BBC 5 Live Investigates is running a piece on Sunday 9pm (this item likely to go out 9:45pm or so) on Books LLC and similar operations, which sell reprints of Wikipedia articles as print-on-demand books on Amazon.
The researcher called a few UK people for the Wikipedian viewpoint. As it turns out, we have one — more than a few Wikipedians have bought these things, thinking they were hitherto-unknown new printed sources to use, only to discover their own words on the topic! At prices like $50 for a 10,000 word pamphlet, this is a most unpleasant surprise. It’s also caught a number of slightly famous people who were surprised to find someone had “written” a book about them.
The casual reader encountering these things may not be aware of the business model. These are print-on-demand books, compiled by computer from a list of keywords. No copies exist until someone orders one, at which point a single copy is printed and sent. People aren’t generally aware that POD is very good quality these days — you can send a PDF to a machine and have it spit out an absolutely beautiful perfect-bound book for you, of a standard which previously would have been quite pricey. So Books LLC and Alphascript and whoever manage to eke out a tiny profit on single copies, having worked out a way to spam Amazon.
The books are entirely legal — you can use our stuff without permission, even commercially, and “Please, use our stuff!” is why quite a lot of us do this at all. And we have a link on each wiki to make your own PDF book, and various projects have partnerships with printers like PediaPress. So the main issue is that it’s not being made clear that these books are just Wikipedia reprints.
I tried to stay strictly descriptive of consensus, but I think I could clearly say that we would very much like the publishers and Amazon to make it clearer just what these things are. Thanks.
The problem is there’s no direct action we can really take without hampering the good reasons for reuse of our material. Or scaring people off entirely — it’s hard enough getting across the idea of freely reusable content as it is. We can use publicity about this to spread awareness that we’re all about reusing our stuff, as we introduce civilisation to the notion of reusability as being the normal order of things.
thewub points out on foundation-l:
From March 1st it might be worth contacting the UK Advertising Standards Authority, as their remit is being extended then: http://asa.org.uk/Regulation-Explained/Online-remit.aspx Amazon product descriptions almost certainly fall under “non-paid-for space online under [the marketer's] control”. So a misleading description ought to lead to action. But the issue here is the misleading *lack* of any description. It could be an interesting conundrum for the ASA!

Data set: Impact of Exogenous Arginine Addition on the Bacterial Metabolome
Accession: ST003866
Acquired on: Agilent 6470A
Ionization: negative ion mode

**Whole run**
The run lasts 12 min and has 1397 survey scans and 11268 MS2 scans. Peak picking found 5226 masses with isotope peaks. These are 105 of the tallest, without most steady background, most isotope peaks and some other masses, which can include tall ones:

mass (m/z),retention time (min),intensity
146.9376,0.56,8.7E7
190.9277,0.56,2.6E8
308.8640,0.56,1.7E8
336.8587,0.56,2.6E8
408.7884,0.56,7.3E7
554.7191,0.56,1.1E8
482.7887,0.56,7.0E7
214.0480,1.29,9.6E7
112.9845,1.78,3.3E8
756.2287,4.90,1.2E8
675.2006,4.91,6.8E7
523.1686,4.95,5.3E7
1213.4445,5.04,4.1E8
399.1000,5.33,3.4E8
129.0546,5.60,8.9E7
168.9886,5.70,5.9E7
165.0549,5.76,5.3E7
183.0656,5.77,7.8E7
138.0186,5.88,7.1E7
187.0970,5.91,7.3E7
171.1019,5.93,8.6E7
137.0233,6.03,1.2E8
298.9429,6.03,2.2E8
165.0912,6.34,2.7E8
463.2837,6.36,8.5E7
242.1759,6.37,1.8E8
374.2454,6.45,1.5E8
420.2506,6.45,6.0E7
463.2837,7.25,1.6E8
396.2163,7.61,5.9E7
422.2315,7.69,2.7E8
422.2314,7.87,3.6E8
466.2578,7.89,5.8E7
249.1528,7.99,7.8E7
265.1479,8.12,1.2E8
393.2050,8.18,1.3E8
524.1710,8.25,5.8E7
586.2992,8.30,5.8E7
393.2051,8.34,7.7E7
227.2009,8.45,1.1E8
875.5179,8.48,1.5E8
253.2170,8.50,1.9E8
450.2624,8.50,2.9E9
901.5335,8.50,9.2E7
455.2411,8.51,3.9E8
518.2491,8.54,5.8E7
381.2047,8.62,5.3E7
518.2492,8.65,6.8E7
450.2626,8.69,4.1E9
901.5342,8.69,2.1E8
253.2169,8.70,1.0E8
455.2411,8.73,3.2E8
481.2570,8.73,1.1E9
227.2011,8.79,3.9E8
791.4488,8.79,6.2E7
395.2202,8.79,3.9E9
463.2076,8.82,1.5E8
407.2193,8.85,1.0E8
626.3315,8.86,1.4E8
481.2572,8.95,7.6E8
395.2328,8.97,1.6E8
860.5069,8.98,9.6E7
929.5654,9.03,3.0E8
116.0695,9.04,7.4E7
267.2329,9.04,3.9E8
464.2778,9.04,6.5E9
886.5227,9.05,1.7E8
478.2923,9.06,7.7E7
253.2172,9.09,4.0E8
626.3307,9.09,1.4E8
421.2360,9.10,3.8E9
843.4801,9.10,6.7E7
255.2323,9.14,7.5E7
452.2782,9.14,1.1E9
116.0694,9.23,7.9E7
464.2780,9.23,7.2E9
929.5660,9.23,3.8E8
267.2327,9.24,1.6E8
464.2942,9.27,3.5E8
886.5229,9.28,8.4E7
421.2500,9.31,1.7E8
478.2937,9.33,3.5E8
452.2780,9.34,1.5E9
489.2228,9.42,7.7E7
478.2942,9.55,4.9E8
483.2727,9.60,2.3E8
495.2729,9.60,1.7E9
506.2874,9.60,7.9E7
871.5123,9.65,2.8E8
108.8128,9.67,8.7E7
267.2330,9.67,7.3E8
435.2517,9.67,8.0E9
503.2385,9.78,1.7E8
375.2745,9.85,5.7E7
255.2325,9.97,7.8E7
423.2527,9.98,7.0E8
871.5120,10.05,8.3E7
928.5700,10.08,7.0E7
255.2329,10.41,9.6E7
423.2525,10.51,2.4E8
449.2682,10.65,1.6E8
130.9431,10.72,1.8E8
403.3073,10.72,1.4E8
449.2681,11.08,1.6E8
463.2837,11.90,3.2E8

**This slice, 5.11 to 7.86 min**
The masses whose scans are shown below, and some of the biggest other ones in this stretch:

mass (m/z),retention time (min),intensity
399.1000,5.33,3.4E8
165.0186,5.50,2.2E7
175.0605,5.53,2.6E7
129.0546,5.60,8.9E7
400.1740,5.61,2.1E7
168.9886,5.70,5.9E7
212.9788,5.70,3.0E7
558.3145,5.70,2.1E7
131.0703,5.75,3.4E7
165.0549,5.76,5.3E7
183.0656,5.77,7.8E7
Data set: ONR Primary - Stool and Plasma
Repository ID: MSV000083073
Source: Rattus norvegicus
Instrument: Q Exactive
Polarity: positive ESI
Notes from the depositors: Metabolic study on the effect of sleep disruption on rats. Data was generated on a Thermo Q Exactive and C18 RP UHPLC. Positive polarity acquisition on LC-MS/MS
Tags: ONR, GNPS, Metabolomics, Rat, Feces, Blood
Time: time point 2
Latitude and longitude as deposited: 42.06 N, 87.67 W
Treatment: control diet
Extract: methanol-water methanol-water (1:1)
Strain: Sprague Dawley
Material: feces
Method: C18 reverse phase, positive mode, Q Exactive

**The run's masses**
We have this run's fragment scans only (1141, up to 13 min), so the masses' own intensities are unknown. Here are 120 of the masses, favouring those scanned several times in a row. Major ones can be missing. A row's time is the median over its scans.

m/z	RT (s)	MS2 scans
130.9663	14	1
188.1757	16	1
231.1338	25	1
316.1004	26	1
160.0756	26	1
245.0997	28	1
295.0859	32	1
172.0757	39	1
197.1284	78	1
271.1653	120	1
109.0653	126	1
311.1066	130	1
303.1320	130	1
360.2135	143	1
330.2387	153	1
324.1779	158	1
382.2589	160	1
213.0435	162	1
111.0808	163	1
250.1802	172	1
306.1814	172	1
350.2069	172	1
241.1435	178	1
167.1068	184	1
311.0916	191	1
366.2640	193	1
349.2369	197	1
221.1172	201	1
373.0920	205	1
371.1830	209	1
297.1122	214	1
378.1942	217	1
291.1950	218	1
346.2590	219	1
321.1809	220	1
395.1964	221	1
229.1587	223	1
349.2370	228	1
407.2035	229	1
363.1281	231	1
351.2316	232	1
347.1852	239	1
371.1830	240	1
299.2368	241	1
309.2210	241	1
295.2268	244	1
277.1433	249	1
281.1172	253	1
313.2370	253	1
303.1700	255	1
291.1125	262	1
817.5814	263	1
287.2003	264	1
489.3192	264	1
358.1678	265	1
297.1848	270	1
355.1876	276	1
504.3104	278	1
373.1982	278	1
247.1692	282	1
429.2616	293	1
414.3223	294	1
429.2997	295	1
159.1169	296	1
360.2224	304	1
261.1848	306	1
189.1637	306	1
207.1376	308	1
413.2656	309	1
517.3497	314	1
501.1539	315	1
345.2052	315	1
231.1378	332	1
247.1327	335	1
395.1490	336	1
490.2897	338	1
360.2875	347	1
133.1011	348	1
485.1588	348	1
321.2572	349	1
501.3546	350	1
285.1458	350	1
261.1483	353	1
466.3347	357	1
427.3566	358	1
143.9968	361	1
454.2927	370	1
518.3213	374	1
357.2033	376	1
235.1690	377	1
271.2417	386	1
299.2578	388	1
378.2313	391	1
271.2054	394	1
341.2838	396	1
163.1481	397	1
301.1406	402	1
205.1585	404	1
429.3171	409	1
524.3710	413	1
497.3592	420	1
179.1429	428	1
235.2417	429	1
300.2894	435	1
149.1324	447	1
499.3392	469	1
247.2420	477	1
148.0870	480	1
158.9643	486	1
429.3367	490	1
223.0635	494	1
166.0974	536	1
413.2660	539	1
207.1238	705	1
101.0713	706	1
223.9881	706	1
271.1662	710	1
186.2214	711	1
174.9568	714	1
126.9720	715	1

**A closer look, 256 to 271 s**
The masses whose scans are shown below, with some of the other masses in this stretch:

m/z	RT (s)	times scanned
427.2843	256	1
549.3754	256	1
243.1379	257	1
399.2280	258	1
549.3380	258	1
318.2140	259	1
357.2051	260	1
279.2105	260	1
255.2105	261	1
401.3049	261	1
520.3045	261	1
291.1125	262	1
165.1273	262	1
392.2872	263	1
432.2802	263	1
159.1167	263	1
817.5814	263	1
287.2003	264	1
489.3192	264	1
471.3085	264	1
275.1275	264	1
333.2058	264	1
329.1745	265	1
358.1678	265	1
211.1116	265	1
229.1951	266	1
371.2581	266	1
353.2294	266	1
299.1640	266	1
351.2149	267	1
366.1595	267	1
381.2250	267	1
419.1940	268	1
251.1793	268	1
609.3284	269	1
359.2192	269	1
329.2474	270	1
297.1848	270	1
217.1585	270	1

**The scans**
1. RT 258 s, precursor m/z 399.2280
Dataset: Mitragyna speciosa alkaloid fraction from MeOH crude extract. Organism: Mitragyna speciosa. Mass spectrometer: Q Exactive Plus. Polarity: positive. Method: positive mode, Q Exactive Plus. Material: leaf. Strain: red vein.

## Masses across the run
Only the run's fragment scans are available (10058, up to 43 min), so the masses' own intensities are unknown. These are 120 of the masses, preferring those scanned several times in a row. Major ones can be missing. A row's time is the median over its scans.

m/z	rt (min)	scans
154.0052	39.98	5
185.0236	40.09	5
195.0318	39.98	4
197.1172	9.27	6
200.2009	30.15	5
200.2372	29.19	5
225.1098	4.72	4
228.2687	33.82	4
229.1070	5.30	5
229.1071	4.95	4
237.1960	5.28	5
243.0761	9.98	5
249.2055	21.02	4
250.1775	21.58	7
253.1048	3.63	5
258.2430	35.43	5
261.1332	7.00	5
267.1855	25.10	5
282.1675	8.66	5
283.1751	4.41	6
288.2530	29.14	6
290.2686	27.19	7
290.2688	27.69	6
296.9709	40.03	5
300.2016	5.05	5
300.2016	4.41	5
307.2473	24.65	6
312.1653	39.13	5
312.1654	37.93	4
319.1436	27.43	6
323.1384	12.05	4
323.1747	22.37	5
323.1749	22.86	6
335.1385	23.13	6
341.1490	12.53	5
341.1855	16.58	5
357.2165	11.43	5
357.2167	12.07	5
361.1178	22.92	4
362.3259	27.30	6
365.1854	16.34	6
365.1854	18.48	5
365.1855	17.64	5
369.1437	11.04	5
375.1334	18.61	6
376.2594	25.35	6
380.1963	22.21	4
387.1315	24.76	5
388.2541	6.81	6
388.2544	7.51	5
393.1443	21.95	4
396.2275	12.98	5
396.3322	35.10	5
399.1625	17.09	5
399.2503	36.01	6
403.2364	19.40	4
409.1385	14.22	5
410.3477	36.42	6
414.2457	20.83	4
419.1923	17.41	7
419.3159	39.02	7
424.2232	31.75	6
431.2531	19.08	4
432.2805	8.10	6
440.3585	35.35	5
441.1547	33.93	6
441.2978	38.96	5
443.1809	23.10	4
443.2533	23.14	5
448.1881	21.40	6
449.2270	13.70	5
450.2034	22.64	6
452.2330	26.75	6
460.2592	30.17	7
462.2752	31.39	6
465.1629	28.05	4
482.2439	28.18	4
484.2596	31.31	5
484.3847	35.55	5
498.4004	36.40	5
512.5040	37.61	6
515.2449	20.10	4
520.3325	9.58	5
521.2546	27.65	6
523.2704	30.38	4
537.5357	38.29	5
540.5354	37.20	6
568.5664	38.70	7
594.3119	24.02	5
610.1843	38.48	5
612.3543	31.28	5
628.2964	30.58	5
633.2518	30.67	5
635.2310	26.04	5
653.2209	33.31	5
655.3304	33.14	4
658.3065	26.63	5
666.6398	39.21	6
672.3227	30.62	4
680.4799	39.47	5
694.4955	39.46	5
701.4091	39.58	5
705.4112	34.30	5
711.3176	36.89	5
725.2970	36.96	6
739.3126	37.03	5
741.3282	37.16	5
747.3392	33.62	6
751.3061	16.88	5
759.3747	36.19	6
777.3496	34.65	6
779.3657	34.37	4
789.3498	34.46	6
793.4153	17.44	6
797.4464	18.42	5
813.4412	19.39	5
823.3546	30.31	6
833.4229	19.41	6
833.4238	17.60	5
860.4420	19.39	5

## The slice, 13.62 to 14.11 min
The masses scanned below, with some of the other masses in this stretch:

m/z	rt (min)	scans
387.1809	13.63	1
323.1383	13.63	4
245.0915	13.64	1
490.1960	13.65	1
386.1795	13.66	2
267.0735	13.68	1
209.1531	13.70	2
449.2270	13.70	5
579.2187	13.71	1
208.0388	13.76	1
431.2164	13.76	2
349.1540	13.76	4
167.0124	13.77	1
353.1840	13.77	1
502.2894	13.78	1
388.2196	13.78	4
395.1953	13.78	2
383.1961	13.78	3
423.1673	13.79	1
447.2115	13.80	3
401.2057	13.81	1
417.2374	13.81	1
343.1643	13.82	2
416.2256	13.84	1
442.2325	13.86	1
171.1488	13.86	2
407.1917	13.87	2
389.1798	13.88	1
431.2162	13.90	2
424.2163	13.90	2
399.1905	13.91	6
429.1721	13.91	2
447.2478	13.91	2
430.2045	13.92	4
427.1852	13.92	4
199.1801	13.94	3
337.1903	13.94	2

The problem will largely solve itself: if physical copies of Wikipedia articles ever gained any actual popularity, competition would kick in very fast. Even competition on quality would fail, as people sought to design beautiful editions just because they could.
But they won’t. Is the essence of a book the informational content? Is the essence of a book a lump of tree pulp? Is the essence of a book the ideal synergy of the two, creating an object of beauty, wonder and love? The answer people seem to be picking is the first. The Kindle may be a hideously locked-down proprietary money trap, but it’s really quite lovely as a book reader. I read books as PDFs on my netbook, hardly ever picking up my paper copies. A printed general encyclopedia is now a ludicrous idea. “It’s from a printed book!” will soon be as relevant a criterion to sourcing as “It’s on a website!”
Anything made of atoms is a white elephant. I have a four hundred kilogram vinyl record albatross. I will never rip these things, having had a turntable four years and ripped none. Music is digital. Books are digital. Stuff is a curse.
(In that essay, Paul Graham explicitly excludes books from being counted as mere “stuff.” He is wrong.)
Update: Books, LLC responds. They claim Amazon removed Wikipedia links from the listings.